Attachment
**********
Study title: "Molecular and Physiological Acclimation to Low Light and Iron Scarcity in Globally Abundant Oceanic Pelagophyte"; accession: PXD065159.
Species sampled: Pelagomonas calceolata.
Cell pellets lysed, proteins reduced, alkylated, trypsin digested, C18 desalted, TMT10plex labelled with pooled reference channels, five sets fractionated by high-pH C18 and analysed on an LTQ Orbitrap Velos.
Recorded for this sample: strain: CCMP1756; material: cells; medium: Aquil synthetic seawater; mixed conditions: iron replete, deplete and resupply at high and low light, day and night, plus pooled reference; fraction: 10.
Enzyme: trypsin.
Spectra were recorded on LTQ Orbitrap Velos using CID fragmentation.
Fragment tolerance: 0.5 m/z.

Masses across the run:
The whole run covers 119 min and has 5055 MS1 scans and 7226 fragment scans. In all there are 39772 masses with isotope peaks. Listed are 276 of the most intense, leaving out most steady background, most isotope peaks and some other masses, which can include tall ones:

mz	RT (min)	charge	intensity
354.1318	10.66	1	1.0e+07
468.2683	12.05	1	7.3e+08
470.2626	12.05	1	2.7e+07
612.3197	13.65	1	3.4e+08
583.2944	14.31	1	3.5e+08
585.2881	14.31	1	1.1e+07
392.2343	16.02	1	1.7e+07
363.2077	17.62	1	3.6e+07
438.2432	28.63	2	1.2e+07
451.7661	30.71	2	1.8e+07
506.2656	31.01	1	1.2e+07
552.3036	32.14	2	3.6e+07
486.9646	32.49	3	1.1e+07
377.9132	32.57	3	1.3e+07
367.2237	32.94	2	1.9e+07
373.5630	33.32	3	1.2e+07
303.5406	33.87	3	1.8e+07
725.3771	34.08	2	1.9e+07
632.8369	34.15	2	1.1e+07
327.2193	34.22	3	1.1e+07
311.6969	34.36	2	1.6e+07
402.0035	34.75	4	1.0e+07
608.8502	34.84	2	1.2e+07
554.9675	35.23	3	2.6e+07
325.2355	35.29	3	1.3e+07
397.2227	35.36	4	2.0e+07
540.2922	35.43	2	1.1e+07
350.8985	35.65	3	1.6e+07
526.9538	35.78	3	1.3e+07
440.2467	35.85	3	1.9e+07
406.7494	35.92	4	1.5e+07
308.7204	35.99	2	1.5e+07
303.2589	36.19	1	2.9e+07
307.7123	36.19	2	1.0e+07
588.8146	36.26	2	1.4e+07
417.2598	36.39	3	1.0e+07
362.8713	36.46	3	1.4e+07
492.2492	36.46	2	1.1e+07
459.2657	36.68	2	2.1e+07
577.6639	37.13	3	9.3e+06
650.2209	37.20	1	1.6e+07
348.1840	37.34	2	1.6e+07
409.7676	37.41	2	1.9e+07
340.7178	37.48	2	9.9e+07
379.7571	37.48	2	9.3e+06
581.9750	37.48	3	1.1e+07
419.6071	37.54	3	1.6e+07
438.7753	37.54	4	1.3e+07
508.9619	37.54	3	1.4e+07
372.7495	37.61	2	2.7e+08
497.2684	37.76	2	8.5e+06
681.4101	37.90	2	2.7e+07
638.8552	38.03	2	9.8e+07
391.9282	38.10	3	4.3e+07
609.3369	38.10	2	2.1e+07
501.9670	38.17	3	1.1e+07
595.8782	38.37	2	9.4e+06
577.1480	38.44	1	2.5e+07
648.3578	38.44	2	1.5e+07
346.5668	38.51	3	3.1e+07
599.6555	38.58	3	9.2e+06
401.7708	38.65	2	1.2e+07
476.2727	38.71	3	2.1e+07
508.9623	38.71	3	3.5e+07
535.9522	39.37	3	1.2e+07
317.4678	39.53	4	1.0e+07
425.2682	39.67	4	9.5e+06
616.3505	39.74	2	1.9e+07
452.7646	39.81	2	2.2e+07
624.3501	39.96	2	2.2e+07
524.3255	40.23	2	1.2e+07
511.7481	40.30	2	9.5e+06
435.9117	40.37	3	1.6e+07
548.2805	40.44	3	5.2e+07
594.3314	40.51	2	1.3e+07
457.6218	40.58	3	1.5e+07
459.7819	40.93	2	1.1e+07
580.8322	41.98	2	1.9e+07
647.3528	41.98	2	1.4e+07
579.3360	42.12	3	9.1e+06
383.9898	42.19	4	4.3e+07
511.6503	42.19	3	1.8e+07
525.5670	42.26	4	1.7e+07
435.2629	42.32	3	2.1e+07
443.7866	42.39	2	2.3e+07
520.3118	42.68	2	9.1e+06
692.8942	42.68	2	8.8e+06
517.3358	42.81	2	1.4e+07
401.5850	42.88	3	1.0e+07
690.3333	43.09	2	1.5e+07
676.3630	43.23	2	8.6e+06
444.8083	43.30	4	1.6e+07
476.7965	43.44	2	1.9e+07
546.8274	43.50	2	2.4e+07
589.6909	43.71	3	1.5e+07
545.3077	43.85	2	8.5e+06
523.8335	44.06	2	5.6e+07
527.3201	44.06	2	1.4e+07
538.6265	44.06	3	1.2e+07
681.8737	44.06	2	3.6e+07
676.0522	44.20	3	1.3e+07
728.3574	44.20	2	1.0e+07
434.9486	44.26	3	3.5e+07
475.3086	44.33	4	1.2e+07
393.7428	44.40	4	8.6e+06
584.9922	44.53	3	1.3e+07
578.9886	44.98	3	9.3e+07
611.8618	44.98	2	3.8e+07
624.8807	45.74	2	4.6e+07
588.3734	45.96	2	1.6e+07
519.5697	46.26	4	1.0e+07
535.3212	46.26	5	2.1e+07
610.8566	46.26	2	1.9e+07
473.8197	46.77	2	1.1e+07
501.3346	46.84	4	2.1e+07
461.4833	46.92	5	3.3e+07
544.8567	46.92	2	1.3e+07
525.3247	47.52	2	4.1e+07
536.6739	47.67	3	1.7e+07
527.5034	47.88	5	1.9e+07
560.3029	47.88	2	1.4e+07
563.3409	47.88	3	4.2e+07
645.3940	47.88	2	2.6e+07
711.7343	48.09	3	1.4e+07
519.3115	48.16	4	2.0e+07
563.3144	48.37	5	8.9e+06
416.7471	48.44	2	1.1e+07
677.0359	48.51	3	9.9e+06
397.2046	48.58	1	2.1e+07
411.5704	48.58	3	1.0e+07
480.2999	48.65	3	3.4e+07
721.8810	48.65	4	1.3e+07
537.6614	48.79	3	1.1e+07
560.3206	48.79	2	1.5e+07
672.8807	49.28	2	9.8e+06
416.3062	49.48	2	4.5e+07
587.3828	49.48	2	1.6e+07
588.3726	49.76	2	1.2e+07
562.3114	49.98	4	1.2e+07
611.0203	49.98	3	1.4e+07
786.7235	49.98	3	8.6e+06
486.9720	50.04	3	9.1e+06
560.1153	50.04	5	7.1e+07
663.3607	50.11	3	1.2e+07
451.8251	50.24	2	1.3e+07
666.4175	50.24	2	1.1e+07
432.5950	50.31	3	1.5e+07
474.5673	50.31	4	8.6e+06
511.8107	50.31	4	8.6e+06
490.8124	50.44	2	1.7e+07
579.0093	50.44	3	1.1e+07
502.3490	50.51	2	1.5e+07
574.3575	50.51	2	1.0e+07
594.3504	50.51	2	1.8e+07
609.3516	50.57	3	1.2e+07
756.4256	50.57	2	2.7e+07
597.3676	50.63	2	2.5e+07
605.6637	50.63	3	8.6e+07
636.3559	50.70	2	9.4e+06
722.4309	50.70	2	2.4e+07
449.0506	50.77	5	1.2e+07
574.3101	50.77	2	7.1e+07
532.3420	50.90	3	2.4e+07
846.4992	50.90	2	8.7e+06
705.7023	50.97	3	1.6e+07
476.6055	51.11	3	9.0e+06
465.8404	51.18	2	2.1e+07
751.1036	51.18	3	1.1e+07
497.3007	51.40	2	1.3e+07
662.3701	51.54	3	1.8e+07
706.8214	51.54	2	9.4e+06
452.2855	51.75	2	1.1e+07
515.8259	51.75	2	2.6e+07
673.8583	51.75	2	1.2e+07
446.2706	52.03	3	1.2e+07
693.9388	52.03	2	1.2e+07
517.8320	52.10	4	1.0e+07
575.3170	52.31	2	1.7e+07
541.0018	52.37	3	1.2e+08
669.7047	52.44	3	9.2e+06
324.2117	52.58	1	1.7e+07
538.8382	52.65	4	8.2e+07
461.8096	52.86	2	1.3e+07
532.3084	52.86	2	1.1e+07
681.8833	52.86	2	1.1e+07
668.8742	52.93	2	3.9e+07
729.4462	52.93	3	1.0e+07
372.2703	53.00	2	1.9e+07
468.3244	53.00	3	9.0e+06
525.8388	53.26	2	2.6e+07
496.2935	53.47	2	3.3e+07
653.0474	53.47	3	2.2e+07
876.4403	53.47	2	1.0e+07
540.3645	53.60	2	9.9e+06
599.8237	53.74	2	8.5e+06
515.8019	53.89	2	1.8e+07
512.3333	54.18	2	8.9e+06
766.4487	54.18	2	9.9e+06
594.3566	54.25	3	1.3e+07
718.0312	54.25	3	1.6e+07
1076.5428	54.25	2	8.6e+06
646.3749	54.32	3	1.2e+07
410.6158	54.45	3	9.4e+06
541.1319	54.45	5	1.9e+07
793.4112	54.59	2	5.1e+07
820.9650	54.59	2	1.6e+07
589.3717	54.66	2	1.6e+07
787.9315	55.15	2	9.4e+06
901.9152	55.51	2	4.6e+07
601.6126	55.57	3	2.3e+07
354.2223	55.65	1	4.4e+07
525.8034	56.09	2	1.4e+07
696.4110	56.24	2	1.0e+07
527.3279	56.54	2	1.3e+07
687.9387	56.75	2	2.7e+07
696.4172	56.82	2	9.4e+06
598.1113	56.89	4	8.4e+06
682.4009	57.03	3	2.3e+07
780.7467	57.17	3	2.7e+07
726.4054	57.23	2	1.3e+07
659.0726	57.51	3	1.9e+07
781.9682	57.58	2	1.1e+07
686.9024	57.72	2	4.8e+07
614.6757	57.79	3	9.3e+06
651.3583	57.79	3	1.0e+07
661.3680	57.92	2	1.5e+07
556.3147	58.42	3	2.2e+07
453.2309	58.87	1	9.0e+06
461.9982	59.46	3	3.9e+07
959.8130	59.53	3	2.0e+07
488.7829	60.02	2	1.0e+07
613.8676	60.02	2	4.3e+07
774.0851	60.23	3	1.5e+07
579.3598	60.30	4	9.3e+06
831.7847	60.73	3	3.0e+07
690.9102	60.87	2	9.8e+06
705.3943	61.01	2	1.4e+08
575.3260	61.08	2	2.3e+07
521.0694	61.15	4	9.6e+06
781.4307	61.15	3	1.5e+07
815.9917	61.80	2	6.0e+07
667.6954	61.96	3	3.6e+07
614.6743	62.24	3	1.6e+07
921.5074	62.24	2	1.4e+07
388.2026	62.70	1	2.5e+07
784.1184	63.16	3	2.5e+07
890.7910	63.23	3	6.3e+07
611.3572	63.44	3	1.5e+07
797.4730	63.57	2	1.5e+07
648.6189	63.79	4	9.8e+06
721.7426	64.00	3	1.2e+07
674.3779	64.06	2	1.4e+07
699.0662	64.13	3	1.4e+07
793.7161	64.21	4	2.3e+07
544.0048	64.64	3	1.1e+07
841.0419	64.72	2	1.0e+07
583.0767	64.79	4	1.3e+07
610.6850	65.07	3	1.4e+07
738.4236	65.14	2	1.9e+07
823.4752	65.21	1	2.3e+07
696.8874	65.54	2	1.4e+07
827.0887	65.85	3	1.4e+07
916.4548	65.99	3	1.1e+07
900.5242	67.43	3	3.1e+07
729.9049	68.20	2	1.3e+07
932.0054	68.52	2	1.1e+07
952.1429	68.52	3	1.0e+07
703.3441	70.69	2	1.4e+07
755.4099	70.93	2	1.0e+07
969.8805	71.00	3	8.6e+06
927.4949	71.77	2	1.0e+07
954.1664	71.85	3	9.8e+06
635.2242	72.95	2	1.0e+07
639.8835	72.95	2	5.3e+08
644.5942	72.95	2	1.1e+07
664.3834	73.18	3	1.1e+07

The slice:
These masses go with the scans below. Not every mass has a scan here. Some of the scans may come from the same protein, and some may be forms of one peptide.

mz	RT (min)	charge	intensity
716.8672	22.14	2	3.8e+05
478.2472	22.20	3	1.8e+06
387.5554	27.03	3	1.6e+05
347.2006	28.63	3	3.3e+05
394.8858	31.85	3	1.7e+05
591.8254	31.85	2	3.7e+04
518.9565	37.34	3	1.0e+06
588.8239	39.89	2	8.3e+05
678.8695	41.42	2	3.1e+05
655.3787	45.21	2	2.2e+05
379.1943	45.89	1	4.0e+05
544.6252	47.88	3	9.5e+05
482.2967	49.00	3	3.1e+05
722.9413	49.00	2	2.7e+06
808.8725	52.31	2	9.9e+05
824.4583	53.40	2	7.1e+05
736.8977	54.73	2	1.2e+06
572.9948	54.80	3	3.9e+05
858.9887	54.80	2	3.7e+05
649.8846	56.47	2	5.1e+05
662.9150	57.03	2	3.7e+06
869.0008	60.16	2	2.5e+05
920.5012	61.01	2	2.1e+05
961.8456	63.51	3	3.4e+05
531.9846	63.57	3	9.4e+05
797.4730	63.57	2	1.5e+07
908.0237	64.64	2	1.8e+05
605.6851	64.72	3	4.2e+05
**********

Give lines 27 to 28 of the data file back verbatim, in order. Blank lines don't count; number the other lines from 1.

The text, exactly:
303.5406	33.87	3	1.8e+07
725.3771	34.08	2	1.9e+07